La Basseville Andrew VC
You’re standing, facing the memorial of Lance Corporal Leslie Andrew, and you’re between what was the former village of La Basseville, on your right, and the current village of Warneton on your left. You can see the church spire at Warneton further down the road on your left. By July 1917, after the battle of Messines, the New Zealanders had taken over this sector of the frontline and were pushing the Germans back beyond the river Lys - which is in front of you - behind this memorial.
On 27 July, Captain Hugh McLean of the Hawkes Bay Company of the Wellington Battalion, attacked La Basseville, and initially grabbed the village. But, in the heavy fighting that followed, they were driven out when a battalion of the 16th German Division counter-attacked and regained the town. On 31 July the New Zealanders attacked again, this time featuring the Wellington Battalion made up of the West Coast Taranaki Company, some of the Ruahines and the Hawkes Bay company. They knew the ground, as they had been part of the previous attack. So once again they fought their way into the town, and battled their way along this street, house-by-house, grenading and bayoneting the German occupants until they reached this point.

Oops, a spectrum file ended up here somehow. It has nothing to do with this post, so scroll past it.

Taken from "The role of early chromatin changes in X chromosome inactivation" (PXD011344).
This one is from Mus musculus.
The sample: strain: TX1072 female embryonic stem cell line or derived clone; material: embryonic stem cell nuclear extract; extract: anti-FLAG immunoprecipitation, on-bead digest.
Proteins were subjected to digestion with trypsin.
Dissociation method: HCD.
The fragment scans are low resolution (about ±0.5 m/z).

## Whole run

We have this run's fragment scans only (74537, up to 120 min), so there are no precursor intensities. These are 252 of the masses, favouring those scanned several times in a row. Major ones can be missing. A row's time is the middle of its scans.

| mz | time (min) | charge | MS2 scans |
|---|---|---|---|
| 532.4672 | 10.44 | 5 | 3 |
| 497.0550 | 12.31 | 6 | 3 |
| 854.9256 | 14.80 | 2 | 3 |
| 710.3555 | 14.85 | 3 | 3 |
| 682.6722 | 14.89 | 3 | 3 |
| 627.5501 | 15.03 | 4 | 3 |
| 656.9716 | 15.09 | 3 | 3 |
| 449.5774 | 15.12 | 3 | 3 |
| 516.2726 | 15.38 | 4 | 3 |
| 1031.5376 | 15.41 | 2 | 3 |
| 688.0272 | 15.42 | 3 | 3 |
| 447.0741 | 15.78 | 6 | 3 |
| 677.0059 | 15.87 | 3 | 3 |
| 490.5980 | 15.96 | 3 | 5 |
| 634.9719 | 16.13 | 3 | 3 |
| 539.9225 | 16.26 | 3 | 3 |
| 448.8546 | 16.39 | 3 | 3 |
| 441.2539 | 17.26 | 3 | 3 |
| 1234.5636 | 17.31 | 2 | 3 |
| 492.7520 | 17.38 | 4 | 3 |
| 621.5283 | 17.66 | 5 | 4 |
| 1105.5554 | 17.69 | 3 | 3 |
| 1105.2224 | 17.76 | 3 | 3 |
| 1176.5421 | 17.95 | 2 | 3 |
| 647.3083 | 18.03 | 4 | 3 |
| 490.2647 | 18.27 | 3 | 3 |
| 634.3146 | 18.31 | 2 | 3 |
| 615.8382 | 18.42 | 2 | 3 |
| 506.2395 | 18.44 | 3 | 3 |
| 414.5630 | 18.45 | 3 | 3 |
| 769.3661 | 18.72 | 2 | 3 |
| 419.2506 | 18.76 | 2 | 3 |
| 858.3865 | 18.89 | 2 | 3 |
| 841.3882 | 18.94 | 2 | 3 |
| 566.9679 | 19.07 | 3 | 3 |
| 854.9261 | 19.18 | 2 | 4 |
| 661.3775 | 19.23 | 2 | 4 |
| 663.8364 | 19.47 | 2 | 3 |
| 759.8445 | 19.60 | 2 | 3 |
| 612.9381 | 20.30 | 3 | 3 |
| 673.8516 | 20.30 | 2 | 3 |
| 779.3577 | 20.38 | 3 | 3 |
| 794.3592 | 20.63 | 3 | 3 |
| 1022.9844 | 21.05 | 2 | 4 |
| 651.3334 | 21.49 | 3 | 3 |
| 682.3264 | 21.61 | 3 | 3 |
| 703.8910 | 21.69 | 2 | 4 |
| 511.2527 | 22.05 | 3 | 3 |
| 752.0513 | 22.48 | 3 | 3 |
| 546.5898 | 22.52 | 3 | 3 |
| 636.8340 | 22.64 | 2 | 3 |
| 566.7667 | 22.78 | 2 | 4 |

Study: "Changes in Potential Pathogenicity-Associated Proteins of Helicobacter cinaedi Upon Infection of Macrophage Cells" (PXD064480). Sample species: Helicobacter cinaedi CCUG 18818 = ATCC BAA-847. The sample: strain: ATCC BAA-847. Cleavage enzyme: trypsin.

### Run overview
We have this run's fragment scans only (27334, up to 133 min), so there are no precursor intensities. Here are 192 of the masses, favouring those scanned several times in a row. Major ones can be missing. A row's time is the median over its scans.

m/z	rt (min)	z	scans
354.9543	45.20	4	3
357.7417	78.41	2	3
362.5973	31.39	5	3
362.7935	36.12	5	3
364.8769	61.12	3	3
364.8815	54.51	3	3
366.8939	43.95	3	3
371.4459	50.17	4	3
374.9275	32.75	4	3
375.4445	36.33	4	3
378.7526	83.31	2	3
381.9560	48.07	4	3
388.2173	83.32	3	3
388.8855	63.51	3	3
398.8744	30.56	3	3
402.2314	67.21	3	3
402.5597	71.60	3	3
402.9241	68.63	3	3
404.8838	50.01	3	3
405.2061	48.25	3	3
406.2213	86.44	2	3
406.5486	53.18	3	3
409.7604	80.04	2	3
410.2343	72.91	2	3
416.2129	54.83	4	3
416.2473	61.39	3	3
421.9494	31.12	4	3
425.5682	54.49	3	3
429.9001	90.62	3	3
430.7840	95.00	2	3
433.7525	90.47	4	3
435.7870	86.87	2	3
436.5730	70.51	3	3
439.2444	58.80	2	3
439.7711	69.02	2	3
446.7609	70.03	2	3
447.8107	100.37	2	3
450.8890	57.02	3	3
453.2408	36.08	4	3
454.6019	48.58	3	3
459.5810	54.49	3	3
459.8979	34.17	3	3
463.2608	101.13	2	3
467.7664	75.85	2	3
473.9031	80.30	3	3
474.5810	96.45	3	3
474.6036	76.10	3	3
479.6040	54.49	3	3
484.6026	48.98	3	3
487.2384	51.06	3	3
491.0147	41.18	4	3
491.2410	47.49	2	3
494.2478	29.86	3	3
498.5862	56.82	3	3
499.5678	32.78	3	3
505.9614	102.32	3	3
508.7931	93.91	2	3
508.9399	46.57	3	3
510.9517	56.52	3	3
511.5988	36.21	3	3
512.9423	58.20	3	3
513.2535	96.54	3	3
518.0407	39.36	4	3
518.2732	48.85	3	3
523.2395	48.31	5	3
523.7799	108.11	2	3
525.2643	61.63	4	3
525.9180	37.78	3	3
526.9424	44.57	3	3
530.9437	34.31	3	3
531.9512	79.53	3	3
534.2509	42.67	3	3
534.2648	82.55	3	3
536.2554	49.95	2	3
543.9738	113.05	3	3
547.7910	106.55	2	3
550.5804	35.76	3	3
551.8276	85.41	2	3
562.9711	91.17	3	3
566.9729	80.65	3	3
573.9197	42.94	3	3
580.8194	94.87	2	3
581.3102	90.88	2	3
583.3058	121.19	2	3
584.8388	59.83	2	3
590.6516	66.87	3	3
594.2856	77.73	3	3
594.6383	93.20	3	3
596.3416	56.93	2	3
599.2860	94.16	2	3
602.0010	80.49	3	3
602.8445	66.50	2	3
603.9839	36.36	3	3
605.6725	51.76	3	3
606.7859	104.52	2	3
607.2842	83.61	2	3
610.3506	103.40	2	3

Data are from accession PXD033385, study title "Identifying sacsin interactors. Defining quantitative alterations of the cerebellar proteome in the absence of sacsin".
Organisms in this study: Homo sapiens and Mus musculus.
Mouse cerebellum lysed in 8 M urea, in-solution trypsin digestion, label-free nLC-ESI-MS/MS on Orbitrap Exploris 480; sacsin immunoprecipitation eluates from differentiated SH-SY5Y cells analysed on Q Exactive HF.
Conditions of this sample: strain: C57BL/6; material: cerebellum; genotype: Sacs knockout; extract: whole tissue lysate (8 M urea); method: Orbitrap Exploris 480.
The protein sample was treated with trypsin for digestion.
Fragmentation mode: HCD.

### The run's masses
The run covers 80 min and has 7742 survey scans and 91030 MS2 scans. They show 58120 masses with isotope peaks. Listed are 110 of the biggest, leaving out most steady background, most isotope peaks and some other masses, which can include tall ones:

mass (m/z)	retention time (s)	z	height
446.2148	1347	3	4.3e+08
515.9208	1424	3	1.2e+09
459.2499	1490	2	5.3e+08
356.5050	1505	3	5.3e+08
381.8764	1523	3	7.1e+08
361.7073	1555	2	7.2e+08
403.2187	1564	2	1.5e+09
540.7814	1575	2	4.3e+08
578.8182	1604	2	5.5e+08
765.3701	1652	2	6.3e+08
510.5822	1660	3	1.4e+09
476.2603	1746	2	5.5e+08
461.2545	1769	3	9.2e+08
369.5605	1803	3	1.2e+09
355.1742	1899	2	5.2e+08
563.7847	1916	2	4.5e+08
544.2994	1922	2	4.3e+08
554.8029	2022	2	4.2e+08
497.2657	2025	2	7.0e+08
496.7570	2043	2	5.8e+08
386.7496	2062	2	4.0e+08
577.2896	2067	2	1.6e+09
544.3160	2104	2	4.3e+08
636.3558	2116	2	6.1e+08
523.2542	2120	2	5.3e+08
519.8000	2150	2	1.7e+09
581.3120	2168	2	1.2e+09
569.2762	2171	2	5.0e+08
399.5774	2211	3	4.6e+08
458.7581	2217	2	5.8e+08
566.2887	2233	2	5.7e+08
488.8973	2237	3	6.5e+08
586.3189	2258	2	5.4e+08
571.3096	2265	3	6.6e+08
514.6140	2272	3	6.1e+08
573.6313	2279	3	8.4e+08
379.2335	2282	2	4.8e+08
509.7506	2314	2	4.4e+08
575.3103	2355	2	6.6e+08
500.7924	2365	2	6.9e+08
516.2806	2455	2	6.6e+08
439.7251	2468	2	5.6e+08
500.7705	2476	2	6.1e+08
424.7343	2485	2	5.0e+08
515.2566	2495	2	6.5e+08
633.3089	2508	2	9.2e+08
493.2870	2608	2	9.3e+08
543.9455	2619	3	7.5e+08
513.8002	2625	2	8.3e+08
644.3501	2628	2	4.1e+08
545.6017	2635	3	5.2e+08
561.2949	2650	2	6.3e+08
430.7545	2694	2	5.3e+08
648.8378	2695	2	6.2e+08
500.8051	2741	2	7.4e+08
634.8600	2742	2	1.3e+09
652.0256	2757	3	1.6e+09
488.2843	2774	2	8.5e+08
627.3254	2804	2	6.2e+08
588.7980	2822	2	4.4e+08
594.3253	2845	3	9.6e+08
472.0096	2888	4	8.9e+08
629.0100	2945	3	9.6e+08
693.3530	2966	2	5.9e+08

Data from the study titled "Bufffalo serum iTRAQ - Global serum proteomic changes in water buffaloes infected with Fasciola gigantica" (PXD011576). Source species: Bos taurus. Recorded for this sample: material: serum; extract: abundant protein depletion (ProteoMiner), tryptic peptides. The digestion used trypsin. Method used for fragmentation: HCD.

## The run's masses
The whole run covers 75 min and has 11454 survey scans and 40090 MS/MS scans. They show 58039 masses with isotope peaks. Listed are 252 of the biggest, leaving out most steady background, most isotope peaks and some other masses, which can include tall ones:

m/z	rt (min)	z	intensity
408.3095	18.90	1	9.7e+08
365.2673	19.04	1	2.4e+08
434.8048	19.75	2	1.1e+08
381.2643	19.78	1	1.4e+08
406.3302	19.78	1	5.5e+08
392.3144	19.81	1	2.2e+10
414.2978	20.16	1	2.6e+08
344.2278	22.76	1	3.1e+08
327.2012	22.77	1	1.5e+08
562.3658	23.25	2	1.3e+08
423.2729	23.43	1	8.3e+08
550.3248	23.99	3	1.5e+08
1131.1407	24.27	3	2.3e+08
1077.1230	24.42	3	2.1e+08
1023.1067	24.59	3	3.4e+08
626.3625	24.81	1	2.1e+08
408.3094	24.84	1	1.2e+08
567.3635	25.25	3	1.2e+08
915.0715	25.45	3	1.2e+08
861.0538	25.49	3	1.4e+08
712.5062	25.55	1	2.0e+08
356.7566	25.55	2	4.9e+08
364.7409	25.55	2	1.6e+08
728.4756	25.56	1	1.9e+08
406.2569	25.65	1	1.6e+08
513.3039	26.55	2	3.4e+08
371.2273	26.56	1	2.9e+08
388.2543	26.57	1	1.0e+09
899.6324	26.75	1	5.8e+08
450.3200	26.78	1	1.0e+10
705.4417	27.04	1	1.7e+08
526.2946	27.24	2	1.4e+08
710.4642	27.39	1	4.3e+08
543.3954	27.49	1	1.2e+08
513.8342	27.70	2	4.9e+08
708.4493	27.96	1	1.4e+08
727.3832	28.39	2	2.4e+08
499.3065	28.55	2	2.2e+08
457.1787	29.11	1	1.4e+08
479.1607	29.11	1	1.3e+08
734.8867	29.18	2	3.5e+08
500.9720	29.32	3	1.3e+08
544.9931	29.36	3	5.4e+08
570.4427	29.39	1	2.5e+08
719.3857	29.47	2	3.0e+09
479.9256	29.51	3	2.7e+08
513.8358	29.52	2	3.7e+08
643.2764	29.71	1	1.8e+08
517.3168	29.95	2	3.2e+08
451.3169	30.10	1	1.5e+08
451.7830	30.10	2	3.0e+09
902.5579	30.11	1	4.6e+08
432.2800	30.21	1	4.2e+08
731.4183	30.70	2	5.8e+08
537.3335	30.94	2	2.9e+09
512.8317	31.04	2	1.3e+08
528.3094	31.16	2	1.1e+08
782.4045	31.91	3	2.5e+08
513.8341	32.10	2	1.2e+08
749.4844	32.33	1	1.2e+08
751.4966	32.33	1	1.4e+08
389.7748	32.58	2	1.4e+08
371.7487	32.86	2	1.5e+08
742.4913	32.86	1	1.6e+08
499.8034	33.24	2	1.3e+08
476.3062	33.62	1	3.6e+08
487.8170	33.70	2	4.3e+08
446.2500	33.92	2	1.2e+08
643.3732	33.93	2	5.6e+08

Right about here was a strongpoint that had been identified, and it was the target of the young lance-corporal, Leslie Andrew. Andrew, with two sections of infantry, took out the machine gun, and then advanced through the artillery fire, in the direction of Warneton - to your left, following up the retreating Germans. He and one of his men, Private Lawrence Ritchie, kept going on their own. And if you go up about 200 metres from where you’re standing, there was a cabaret - a local pub with a machine gun post outside it. Andrew attacked and took the machine gun, killed its crew, and then grenaded the occupants in the pub. He and Ritchie then rejoined the garrison here in La Basseville. For the rest of the day there were furious German counter-attacks to regain this position - but using every weapon they had, the New Zealanders held them off. Meanwhile, General Gough’s 5th Army had commenced the 3rd Battle of Ypres on a 15-mile front.
400 metres to your right, there is a small road, and a sign post to the memorial to Charles Sciascia of the Wellington Battalion. He was a former Māori All Black, and was killed in this attack on 31 July. This private monument has been erected to his memory. It’s quite unusual because it’s one of the few private monuments that exists to Allied soldiers in Belgium or France - and it’s built to be exactly Sciascia’s height.